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Social democracy

DOI
10.4324/9780415249126-S057-1
DOI: 10.4324/9780415249126-S057-1
Version: v1,  Published online: 1998
Retrieved October 20, 2019, from https://www.rep.routledge.com/articles/thematic/social-democracy/v-1

Article Summary

The idea of social democracy is now used to describe a society the economy of which is predominantly capitalist, but where the state acts to regulate the economy in the general interest, provides welfare services outside of it and attempts to alter the distribution of income and wealth in the name of social justice. Originally ’social democracy’ was more or less equivalent to ’socialism’. But since the mid-twentieth century, those who think of themselves as social democrats have come to believe that the old opposition between capitalism and socialism is outmoded; many of the values upheld by earlier socialists can be promoted by reforming capitalism rather than abolishing it.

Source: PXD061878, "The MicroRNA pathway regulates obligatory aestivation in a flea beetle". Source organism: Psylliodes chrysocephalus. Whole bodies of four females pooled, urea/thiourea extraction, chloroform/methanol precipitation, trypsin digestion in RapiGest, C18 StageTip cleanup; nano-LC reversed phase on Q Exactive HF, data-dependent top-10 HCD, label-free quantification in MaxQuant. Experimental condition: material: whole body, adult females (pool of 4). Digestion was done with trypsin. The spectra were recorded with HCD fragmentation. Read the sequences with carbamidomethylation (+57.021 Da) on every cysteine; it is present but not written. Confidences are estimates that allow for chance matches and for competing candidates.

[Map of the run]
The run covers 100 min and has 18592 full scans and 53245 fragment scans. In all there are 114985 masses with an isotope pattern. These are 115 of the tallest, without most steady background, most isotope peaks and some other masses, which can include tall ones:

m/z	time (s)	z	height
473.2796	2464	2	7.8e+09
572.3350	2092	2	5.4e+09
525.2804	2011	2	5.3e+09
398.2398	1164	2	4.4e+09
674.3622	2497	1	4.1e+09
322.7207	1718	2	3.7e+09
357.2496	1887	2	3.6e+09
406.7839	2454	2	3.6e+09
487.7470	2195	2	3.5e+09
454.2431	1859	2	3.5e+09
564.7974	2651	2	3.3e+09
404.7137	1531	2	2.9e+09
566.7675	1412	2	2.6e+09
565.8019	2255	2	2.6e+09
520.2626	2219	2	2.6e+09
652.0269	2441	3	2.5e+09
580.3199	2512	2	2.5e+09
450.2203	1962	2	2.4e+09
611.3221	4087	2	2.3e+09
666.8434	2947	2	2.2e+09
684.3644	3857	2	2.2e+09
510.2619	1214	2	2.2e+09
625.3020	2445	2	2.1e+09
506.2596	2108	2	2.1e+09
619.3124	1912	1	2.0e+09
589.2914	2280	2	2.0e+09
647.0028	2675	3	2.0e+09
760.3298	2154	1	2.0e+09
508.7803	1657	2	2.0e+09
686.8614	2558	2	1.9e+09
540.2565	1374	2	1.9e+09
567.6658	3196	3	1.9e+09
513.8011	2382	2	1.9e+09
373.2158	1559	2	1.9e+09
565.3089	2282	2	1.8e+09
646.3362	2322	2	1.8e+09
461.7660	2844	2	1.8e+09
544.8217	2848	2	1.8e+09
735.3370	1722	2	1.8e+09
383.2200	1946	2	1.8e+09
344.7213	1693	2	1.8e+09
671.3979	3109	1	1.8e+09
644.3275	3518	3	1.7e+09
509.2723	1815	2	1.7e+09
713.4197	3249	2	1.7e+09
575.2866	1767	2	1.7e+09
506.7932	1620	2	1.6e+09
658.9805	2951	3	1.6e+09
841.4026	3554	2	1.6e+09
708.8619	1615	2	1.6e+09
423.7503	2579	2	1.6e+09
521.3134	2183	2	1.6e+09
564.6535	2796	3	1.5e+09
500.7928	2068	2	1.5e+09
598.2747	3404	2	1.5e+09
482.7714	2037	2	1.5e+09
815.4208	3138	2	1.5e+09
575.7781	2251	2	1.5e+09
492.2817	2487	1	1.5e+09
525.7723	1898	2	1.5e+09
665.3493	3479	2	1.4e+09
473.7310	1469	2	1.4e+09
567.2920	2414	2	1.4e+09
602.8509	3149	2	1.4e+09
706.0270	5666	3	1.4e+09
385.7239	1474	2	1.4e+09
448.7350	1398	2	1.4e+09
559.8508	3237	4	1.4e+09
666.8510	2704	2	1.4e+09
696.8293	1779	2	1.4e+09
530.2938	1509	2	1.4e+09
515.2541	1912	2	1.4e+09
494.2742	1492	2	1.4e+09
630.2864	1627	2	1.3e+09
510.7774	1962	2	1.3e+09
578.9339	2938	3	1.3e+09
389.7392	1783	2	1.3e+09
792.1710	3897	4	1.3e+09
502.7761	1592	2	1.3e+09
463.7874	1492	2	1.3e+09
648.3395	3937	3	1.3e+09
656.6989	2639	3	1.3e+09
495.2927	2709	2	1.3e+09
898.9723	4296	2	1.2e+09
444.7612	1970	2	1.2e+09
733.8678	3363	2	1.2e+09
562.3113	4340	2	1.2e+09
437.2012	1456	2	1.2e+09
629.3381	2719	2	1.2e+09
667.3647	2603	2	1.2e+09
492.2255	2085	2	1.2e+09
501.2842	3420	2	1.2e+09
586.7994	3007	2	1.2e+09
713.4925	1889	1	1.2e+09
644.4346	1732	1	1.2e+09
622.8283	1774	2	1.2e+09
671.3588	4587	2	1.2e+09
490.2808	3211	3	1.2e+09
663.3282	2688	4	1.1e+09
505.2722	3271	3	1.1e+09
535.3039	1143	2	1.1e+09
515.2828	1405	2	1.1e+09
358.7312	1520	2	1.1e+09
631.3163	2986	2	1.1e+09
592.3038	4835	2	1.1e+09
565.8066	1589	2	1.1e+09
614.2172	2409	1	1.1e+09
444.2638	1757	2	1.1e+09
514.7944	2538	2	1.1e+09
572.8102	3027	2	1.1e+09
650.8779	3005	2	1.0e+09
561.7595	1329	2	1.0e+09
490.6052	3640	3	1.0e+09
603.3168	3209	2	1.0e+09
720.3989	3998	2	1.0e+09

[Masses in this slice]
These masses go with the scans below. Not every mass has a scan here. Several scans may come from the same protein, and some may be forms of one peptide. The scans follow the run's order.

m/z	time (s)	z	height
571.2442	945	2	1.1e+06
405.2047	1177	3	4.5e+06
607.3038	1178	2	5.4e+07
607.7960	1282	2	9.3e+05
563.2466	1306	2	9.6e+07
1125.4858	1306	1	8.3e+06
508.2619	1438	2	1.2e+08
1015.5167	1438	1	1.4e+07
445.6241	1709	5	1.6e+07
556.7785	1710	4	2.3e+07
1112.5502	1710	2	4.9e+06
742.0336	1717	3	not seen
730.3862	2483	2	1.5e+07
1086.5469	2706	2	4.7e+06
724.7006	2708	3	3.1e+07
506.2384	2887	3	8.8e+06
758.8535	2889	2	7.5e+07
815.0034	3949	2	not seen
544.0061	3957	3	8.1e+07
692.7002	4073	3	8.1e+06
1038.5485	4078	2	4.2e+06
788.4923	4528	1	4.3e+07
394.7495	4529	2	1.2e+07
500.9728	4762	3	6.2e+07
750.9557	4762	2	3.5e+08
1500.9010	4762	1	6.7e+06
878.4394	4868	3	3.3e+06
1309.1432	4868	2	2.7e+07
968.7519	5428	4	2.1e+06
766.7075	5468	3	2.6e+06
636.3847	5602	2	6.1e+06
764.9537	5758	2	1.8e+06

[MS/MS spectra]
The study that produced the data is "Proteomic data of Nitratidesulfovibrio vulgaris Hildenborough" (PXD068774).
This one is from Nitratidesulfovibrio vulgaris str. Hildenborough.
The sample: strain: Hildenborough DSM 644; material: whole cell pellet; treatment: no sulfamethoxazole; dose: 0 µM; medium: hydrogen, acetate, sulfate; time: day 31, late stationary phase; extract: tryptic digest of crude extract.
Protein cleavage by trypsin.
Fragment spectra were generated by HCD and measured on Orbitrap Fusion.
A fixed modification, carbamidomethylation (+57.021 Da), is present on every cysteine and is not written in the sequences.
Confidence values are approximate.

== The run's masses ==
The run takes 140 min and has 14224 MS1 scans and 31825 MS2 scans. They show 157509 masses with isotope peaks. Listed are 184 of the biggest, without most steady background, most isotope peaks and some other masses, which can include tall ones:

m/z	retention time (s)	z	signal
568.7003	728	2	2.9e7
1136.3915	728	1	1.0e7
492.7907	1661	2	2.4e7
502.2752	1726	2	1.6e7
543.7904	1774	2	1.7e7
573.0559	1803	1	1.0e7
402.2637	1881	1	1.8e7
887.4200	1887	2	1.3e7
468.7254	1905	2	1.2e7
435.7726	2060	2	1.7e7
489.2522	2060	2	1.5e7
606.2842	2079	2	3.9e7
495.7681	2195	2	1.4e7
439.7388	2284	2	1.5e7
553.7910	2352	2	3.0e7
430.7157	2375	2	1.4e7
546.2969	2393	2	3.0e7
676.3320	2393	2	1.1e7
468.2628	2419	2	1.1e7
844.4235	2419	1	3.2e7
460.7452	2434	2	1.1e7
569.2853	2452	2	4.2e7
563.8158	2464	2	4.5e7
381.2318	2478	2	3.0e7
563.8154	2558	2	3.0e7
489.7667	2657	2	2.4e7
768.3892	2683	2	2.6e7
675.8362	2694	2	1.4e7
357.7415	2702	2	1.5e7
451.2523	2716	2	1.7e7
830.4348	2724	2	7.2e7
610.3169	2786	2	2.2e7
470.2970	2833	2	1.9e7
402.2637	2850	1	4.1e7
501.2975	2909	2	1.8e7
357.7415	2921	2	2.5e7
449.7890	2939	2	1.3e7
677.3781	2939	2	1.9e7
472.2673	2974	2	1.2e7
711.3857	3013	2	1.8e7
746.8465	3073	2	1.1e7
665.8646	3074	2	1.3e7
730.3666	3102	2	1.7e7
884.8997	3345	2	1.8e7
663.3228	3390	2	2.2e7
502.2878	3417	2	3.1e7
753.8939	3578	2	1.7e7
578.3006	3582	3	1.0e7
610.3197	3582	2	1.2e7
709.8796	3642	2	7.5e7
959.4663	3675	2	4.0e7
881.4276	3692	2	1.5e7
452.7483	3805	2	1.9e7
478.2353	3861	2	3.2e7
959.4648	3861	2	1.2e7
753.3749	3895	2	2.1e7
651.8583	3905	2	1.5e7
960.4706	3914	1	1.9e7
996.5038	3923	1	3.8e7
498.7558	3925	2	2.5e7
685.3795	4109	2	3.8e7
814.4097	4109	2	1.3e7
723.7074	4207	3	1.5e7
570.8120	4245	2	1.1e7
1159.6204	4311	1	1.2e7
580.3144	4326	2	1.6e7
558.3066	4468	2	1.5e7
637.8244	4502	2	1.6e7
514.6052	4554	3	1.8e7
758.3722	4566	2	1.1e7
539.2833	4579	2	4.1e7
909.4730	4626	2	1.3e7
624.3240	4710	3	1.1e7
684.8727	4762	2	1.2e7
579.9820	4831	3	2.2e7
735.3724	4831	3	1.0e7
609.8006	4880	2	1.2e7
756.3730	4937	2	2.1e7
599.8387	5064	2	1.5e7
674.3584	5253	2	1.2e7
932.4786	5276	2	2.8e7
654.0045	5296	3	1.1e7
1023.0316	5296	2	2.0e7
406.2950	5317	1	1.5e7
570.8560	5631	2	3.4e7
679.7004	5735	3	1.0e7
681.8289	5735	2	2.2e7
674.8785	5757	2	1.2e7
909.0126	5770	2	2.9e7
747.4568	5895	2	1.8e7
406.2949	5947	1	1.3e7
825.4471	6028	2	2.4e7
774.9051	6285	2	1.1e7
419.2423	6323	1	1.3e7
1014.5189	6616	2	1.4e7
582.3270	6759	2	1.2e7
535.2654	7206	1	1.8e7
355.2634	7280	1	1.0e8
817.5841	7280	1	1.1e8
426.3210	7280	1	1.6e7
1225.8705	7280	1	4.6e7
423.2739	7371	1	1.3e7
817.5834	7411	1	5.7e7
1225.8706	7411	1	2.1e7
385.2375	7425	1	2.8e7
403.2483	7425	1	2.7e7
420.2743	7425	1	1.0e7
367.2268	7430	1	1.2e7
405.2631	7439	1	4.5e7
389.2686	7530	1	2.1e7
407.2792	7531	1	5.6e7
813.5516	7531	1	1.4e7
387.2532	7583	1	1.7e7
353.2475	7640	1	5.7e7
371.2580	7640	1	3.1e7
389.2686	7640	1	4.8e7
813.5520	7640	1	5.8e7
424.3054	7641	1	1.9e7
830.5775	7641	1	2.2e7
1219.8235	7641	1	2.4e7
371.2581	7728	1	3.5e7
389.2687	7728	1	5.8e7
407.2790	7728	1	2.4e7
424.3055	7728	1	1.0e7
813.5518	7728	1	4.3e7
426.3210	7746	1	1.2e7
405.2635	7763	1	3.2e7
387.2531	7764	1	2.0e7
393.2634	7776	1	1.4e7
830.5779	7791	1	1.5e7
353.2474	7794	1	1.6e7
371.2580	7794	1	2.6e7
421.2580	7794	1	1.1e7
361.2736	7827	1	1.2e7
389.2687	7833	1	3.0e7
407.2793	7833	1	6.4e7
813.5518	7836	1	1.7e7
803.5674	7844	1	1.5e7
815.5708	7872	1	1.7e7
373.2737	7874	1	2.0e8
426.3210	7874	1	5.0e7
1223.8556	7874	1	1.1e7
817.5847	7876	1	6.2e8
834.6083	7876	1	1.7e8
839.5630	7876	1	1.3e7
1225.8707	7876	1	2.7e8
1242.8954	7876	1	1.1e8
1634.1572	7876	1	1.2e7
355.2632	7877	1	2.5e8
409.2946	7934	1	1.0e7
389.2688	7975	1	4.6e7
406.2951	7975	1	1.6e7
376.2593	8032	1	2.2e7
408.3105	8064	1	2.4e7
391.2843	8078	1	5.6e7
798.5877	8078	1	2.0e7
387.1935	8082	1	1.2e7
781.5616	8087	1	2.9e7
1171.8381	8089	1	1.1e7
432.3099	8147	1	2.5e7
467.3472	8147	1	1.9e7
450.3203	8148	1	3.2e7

Although it bases itself on values like democracy and social justice, social democracy cannot really be described as a political philosophy: there is no systematic statement or great text that can be pointed to as a definitive account of social democratic ideals. In practical politics, however, social democratic ideas have been very influential, guiding the policies of most Western states in the post-war world.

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Citing this article:
Miller, David. Social democracy, 1998, doi:10.4324/9780415249126-S057-1. Routledge Encyclopedia of Philosophy, Taylor and Francis, https://www.rep.routledge.com/articles/thematic/social-democracy/v-1.
Copyright © 1998-2019 Routledge.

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